Most of the world’s energy is currently produced by the burning of fossil fuels. The thing about fossil fuels, however, is that they are finite. Eventually, there will be no more left to burn. When these fuels are no more, we will need other types of energy sources in order for society to function. Thankfully, there are several viable alternatives to the burning of fossil fuels. Let’s take a look at some of these alternative energy sources.
Solar energy is virtually limitless. It comes from collected sunlight. This sunlight is collected by solar panels and converted into usable electricity. Solar energy is incredibly clean and poses little to no environmental risks. It can also be installed on private homes and used for valuable energy credits. However, there are a few drawbacks to solar energy. First of all, it takes up a lot of space. Although there are some newer designs that allow solar energy to be collected in a much more space-efficient manner, there may not be enough available real estate for a full conversion to solar energy. Another drawback of solar energy is that it cannot be collected at night or during cloudy days.
The kinetic energy of wind can be harnessed and converted into electricity. This energy is typically converted into electricity by windmills. There are several different designs of windmills that are becoming increasingly efficient as time goes on. However, windmills also have many drawbacks. They have been known to disrupt the migratory patterns of birds. Some of these migratory birds have been known to be killed by the blades of windmills. There are also limits to the blade sizes on windmills due to legal and logistical issues involved in transporting them. Smaller blades generally mean that less energy can be collected.
Nuclear energy is generated by chemical reactions involving uranium. The vast majority of nuclear energy is collected through a process known as nuclear fission. Although nuclear energy is highly efficient and renewable, it is extremely controversial due to the fact that many people are afraid of the environmental risks that it may pose. Through normal use, nuclear energy is much safer than energy that is generated through the burning of fossil fuels. However, accidents involving nuclear power plants can be catastrophic.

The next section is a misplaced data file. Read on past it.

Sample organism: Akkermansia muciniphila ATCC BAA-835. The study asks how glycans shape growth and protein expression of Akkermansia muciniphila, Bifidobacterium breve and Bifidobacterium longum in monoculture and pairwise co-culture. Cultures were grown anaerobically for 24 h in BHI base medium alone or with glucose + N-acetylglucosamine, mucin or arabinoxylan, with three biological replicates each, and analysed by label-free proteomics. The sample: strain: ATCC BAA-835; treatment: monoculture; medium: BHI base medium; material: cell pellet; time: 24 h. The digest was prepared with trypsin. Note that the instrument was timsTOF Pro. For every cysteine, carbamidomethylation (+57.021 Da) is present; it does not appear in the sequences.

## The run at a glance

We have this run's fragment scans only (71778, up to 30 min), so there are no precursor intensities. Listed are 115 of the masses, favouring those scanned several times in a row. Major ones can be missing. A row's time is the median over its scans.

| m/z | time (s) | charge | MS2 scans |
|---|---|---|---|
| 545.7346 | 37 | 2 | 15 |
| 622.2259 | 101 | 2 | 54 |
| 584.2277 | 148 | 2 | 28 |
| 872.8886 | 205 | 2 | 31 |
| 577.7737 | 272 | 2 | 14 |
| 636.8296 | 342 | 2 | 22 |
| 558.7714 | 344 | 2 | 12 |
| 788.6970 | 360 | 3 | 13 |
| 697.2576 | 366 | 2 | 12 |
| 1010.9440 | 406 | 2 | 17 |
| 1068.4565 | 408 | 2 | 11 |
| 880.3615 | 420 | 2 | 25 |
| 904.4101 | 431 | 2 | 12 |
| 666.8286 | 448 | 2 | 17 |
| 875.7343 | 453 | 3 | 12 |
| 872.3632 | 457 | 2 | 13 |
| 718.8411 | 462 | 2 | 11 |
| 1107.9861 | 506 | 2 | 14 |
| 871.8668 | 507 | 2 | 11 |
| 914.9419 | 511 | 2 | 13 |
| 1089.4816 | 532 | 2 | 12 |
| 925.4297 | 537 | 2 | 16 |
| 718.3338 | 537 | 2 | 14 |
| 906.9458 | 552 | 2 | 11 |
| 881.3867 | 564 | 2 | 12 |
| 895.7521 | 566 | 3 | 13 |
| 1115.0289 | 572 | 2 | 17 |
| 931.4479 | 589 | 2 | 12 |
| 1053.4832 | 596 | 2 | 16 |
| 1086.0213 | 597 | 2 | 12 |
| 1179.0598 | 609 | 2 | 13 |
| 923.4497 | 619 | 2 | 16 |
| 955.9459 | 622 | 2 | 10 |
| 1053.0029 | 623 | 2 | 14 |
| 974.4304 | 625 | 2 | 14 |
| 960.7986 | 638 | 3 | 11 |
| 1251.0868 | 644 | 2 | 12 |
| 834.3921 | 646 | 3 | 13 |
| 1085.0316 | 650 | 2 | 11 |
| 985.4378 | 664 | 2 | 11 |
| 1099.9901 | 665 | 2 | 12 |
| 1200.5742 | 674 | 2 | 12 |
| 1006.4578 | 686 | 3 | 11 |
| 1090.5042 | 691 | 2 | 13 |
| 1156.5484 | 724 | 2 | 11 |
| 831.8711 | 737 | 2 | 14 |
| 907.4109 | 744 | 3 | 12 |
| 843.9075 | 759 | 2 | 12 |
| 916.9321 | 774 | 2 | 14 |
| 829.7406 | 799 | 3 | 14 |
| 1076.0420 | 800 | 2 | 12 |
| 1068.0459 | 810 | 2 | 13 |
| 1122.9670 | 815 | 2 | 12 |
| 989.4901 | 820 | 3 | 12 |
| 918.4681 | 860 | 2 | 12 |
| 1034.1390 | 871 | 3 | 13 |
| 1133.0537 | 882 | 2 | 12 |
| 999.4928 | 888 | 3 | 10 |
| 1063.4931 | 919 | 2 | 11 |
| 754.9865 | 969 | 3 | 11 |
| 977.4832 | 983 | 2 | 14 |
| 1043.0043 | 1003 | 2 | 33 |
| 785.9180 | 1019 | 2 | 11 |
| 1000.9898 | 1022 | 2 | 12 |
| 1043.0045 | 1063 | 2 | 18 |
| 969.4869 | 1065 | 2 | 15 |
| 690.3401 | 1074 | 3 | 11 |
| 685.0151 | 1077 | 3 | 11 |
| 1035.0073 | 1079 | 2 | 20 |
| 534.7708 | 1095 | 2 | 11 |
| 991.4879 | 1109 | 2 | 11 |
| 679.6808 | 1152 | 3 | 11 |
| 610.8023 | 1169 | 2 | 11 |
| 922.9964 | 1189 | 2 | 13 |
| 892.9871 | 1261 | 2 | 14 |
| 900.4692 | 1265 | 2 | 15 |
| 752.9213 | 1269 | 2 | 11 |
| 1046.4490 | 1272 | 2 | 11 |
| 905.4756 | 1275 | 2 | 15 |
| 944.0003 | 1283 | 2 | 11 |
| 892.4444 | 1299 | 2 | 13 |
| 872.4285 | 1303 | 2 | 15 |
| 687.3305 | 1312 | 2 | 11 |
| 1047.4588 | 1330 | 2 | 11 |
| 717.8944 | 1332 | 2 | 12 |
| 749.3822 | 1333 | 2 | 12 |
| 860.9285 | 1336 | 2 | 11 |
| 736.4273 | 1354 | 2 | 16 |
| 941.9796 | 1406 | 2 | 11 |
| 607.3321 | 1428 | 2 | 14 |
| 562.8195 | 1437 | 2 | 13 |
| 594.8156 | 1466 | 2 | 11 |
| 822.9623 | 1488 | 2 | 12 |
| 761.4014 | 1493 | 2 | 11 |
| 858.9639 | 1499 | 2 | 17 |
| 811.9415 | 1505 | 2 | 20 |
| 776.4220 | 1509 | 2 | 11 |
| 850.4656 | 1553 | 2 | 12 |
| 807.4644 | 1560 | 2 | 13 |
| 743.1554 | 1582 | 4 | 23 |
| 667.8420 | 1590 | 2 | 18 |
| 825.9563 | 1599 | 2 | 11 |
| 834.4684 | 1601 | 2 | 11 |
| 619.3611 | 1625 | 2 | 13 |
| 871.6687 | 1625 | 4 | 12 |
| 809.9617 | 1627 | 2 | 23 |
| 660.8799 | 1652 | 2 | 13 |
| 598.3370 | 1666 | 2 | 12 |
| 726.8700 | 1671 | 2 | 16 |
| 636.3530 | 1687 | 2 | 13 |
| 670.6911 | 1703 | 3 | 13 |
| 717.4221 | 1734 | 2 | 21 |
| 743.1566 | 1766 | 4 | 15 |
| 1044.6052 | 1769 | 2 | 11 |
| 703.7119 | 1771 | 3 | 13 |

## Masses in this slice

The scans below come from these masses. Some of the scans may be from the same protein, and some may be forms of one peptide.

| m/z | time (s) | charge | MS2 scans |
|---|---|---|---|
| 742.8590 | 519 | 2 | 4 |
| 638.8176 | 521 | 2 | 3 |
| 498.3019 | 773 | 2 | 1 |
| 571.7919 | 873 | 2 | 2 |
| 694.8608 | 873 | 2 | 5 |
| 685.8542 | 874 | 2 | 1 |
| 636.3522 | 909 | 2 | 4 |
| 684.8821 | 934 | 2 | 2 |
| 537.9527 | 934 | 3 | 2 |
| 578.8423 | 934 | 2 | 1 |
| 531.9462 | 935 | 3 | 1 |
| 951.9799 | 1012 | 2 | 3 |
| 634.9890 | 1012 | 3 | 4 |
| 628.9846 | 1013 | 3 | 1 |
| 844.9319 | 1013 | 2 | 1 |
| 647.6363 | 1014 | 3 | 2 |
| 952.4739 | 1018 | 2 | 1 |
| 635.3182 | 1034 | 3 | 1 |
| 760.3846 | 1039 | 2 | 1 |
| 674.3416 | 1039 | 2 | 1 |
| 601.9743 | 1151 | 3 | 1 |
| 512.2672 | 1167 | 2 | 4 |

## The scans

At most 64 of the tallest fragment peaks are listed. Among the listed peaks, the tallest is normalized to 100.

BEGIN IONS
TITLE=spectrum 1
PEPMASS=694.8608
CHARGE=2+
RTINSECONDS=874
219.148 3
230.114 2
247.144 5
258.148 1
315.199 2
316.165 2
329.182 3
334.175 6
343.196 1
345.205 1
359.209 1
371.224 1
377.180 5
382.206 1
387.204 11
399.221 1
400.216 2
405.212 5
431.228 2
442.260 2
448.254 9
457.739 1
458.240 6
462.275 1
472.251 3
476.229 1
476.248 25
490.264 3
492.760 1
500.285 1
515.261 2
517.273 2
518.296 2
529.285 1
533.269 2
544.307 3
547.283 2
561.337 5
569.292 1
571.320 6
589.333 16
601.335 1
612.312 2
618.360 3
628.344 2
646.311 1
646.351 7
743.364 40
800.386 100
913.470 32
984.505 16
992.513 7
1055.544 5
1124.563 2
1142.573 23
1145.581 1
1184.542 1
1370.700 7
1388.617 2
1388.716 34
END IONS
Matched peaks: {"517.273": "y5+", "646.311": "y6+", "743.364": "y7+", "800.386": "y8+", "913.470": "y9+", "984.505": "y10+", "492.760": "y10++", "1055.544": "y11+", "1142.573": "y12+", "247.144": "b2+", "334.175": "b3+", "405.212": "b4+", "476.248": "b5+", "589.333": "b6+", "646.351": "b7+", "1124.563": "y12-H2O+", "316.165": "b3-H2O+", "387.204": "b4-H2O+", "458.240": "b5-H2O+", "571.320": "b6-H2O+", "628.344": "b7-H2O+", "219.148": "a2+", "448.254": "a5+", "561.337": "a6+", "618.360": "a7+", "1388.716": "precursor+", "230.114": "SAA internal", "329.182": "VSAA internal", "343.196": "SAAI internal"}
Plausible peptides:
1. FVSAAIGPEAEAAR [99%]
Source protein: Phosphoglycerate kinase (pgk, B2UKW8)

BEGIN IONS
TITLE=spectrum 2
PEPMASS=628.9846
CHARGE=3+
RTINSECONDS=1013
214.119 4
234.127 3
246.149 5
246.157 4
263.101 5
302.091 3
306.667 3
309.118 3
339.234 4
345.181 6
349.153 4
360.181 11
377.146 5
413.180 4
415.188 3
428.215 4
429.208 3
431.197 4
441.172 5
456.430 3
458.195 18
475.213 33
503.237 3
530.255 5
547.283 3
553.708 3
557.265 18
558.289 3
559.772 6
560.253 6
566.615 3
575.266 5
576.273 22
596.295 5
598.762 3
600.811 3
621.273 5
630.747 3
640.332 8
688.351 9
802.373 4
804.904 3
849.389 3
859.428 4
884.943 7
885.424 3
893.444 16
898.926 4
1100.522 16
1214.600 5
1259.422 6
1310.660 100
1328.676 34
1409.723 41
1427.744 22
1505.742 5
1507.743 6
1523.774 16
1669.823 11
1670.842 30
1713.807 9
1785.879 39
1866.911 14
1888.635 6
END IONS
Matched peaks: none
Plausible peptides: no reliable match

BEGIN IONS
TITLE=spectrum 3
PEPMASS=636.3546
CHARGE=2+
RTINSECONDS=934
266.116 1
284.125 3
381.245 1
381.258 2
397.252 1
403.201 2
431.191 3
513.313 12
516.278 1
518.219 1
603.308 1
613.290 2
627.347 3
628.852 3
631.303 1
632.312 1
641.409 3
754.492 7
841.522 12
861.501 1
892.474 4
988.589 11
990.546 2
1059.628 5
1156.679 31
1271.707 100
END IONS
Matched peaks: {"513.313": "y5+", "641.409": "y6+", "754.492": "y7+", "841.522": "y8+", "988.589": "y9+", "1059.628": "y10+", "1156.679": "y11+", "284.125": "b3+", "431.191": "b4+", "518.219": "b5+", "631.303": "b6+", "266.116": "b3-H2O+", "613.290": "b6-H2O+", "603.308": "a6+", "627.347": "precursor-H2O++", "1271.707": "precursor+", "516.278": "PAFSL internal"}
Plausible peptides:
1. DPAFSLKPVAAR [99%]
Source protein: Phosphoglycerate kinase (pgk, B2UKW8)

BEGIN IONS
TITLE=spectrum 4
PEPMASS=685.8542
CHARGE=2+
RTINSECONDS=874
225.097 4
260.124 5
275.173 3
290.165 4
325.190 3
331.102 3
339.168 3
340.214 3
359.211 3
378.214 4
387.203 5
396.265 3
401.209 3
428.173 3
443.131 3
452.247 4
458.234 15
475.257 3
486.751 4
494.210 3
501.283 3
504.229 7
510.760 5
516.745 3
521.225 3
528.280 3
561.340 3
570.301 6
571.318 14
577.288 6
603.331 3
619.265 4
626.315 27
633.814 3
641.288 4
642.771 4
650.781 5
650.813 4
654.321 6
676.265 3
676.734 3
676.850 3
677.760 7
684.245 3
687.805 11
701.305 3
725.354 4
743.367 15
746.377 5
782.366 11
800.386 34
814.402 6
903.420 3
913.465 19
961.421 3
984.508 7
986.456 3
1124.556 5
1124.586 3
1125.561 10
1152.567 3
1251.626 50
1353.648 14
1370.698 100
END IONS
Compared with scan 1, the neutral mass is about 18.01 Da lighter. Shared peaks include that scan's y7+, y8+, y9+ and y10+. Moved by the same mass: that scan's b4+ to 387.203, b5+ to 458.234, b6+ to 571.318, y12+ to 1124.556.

Hydroelectricity is generated by using the kinetic energy of moving water. Hydroelectric dams are typically set up at waterfalls. They are relatively inexpensive and have far fewer emissions than more conventional forms of electricity production. However, hydroelectricity is not without its drawbacks. Hydroelectric dams can be extremely disruptive to ecosystems. Wildlife can be displaced by changes to the flow of water. Plants and arable land can also be ruined by changes to the water due to hydroelectric dams.
Geothermal energy is essentially heat that has been trapped inside of the Earth. This heat can be released and converted into usable electricity. Geothermal energy is very clean and extremely abundant. Although local pockets of geothermal energy can depleted if they are not properly managed, the global supply of geothermal energy is virtually inexhaustible. However, unlike most other forms of renewable energy, there are more gas emissions to be concerned about when converting geothermal energy into electricity.
It is no secret that the world’s supplies of fossil fuels are shrinking at increasingly high rates. However, developments in renewable energy sources are more promising than they have ever been. It is not likely that any one renewable energy source will rise up to replace fossil fuels. Rather, it will be a combination of intelligently applied sources that will allow society to function long after fossil fuels have been depleted.